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Goal!

How setting goals can help your children

If your kids play team sports, they understand the concept of goals.  There is an objective to achieve, a time-frame to achieve it in and a number of ways to get that all-important goal.  So how can you help them to transfer that knowledge to other aspects of their lives?

There is plenty of evidence that people who are goal-oriented achieve more, earn more and experience higher levels of success in life.  So teaching your kids about working towards goals is a life skill that will benefit them for the rest of their lives.

Don’t start with a blank sheet

If you ask any child (or adult, for that matter) ‘What do you want out of life?’, most people find it hard to get their heads around a huge blank sheet.  It’s overwhelming.

However, if you start with a subject area, it provides a jumping off point.  E.g.

  • What sports activity to you want to learn – or improve your skills in? 
  • What does success look like? 

That might be getting on the school football team, or achieving a green belt in a martial art or being able to swim 100 metres within a certain time.

  • What material items do you want to own? 

This might be a new smartphone, a tablet, sports kit, toys, shoes, clothes or other items. 

  • How much will you need to afford them? 
  • How will you get that money – get a part-time job, do extra chores to earn more pocket money or allowance, start a small business (it’s never too early!)?

What educational achievements do you want? 

  • Higher grades? 
  • Success in specific exams? 
  • A place at your first choice university? 
  • GCSEs? 
  • A-levels? 
  • A diploma in a particular subject?

You get the idea – as they get older the subject areas can include financial, career, domestic and travel goals, among others.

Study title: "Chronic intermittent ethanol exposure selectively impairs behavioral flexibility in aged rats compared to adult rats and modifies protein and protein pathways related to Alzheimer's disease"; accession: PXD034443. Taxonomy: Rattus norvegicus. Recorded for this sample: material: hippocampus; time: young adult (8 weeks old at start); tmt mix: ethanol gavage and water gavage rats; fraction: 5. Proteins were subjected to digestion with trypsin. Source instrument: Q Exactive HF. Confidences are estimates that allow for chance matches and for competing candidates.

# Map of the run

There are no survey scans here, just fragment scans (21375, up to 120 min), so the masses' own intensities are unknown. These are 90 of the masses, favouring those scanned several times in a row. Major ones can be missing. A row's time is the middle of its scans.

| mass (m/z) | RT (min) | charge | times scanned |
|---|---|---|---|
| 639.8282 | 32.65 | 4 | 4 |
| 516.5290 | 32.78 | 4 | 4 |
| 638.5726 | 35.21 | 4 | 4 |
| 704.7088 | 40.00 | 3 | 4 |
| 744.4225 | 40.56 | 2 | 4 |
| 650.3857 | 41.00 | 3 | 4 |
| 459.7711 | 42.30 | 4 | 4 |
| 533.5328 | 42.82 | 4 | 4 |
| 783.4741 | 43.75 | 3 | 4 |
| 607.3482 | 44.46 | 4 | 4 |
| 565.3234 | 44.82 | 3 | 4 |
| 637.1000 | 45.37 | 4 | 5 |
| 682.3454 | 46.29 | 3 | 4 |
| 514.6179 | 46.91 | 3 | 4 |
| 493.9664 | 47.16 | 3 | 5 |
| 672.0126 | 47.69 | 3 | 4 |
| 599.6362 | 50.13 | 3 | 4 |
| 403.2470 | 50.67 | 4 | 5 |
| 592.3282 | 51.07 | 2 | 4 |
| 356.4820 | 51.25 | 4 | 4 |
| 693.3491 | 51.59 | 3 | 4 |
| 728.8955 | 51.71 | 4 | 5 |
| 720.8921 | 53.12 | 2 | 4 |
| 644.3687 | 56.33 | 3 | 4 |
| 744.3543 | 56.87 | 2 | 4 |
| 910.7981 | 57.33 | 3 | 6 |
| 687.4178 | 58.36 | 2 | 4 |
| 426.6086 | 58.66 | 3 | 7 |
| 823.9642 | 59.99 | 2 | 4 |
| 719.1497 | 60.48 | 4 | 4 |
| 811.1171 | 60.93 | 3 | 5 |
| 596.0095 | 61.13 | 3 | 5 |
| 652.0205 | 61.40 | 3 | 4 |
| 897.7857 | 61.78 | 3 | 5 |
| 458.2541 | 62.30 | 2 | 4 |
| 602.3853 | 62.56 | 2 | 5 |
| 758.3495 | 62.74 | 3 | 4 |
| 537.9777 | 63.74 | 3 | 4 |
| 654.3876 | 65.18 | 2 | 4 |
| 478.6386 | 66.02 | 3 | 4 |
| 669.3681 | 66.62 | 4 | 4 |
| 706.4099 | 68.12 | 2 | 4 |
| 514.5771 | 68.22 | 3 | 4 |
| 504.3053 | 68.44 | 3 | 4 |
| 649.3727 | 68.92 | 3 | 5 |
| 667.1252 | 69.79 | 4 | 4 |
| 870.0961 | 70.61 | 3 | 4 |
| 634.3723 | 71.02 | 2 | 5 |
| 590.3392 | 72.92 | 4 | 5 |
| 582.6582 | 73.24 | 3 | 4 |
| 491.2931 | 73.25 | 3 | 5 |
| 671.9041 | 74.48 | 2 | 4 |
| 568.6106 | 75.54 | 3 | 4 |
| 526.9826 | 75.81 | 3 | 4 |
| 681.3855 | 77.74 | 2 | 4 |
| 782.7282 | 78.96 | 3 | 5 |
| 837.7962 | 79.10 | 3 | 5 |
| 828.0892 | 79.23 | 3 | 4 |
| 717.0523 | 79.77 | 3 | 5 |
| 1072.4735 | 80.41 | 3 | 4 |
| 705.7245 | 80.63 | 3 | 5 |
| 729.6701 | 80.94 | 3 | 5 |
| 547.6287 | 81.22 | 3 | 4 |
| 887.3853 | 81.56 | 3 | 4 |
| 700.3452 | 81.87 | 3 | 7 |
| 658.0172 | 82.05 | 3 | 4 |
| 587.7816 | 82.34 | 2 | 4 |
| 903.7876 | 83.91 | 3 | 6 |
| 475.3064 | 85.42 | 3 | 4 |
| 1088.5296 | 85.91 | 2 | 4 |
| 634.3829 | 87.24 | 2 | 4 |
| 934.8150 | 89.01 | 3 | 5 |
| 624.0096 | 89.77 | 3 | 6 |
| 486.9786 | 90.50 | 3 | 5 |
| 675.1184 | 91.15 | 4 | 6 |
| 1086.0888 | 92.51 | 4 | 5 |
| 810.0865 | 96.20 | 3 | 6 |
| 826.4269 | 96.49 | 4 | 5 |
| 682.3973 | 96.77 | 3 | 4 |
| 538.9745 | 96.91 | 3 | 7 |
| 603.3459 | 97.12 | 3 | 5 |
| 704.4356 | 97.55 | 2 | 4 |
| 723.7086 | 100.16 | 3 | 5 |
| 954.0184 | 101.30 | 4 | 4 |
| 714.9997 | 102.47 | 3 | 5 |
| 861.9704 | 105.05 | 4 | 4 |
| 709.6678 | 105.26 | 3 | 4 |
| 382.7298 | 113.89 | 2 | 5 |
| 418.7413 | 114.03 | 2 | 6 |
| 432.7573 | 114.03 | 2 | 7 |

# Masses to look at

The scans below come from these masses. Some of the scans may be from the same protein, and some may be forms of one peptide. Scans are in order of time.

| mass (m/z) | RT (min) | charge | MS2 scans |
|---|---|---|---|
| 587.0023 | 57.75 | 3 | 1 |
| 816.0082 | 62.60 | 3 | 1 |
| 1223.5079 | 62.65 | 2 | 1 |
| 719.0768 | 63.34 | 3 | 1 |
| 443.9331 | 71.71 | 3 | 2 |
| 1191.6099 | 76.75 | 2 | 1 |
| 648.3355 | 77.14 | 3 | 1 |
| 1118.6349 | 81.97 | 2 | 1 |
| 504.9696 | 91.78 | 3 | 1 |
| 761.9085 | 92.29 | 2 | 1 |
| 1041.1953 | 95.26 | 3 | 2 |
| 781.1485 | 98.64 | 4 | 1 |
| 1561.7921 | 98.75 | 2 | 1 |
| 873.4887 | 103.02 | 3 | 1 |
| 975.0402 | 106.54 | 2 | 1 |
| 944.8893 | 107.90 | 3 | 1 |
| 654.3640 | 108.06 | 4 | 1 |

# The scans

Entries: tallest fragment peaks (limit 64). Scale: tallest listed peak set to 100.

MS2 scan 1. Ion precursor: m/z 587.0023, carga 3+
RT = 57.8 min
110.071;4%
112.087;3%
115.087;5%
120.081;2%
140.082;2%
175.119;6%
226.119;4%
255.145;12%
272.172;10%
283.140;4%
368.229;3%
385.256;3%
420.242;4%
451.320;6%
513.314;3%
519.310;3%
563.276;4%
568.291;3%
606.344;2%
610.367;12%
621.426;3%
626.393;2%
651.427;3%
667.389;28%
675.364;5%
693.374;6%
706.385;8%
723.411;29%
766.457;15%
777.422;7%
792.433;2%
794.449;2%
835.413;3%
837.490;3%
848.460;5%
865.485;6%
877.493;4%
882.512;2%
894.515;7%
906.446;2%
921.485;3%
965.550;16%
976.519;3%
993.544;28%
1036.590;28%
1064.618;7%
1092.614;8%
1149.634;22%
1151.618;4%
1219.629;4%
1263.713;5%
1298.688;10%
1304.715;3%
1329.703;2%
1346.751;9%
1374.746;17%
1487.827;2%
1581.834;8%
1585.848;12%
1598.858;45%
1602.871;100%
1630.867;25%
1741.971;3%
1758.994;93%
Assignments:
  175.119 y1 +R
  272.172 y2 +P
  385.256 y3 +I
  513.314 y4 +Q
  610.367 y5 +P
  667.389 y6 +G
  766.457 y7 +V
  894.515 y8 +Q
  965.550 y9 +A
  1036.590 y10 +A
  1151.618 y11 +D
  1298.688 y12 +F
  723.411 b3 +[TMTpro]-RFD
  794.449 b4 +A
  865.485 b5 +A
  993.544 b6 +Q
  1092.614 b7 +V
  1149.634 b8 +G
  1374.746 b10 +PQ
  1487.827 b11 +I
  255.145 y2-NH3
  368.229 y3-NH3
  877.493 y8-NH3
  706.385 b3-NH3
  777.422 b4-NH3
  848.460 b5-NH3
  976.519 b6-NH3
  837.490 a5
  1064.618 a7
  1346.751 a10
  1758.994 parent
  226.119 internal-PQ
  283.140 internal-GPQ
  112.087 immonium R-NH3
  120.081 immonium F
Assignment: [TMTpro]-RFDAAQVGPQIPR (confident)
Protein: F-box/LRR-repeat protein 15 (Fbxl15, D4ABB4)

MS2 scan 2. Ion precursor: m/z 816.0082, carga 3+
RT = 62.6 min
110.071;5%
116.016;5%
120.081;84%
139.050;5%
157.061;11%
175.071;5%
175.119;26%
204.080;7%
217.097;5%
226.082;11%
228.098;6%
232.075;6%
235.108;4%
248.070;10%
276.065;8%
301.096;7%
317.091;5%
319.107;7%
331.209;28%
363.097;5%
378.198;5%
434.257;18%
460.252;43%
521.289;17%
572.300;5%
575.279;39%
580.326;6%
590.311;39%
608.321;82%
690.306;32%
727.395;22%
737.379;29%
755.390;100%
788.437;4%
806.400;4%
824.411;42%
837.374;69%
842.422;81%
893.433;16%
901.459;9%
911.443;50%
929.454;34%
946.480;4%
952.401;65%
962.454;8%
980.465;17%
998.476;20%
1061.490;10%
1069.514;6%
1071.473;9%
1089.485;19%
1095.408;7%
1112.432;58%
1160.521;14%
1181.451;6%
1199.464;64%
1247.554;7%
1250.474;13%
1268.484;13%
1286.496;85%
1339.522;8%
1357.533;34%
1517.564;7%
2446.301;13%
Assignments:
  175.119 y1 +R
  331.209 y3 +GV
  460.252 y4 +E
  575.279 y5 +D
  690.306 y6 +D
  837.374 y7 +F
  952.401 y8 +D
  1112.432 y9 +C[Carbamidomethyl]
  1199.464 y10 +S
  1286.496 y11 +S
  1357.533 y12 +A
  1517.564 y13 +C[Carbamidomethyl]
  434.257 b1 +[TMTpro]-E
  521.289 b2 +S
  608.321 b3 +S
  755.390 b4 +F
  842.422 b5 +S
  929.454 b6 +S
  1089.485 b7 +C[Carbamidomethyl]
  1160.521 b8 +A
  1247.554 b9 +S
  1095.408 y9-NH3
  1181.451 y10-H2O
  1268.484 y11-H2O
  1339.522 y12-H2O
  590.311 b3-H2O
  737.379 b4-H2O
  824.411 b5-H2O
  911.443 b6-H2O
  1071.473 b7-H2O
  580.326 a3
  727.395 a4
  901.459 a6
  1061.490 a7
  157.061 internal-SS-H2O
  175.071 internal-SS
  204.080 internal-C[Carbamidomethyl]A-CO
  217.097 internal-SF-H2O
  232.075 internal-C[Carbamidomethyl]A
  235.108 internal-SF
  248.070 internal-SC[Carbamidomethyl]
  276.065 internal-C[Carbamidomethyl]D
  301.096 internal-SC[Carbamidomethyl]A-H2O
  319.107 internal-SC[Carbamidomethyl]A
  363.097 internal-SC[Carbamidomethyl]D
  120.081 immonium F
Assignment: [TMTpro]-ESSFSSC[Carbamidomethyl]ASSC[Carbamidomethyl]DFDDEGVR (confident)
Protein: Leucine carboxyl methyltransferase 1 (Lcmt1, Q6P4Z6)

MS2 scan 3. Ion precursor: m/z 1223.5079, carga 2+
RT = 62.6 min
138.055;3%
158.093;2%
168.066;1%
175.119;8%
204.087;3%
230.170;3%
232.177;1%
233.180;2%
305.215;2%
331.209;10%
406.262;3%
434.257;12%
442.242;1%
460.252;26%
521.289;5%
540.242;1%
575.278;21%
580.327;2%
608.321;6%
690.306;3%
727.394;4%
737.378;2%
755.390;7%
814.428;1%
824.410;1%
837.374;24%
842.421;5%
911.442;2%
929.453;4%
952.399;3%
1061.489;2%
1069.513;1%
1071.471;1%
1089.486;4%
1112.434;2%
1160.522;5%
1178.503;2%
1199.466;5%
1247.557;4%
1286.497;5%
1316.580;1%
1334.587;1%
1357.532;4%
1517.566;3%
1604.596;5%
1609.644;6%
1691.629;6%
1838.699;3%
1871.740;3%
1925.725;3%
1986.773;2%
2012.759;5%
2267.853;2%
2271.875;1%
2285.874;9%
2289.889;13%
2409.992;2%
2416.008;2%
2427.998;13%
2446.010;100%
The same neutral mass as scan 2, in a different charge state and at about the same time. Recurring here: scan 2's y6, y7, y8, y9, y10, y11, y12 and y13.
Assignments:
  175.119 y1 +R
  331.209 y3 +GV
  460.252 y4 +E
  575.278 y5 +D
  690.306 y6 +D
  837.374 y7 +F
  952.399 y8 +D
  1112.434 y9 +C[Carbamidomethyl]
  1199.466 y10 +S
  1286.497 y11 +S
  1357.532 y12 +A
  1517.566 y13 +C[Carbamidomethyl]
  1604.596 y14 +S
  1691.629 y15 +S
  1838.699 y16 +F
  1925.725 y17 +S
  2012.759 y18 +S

Turning a dream into a goal

There is a saying ‘A goal is a dream you’re prepared to action on’. 

Knowing what you want is only half the equation.  Once you know what you want, the route to achieving your goal depends on two issues:

  1. Specific details
  2. An action plan

The more detailed the goal, the easier it is to achieve.  There’s a big difference between:

‘I want to get good grades in my GCSEs’

And

‘I want to get A grades in Maths, Physics and Chemistry and at least a B in English Language, English Literature, Biology, Geography and French.  I don’t want to fall below a C in any subject.’

‘Good’ doesn’t really mean anything – some people consider a pass ‘good’!

Add a deadline to the detail and it establishes a cut-off date. 

With GCSEs the exams provide the deadline, but if your child’s goal is to achieve a green belt, no deadline means that the achievement can be pushed back indefinitely.  If the current belt is yellow, then getting a green belt may by only a couple of grades up – what is

a reasonable time-frame to achieve that?

Then there’s the action plan.  You can’t ‘do’ a goal, you need to break it down into a to-do list.  When there are many small tasks, it gets a lot easier and much more achievable. 

Leaping from beginner to Olympic contender in gymnastics can be too big a step for any youngster to get their head around.  However, if you break this down into attending classes twice a week, getting private lessons, achieving certificates at specific levels by certain dates, the path looks a lot easier to see.  Do get them involved in doing the research into what they need to do to get to the next level too.

Make sure the action plan/to-do list is somewhere they see it daily and encourage them to cross things off the list as they do them.  There’s nothing as motivating as seeing your progress in black and white!

Is your child ready to become a high achiever?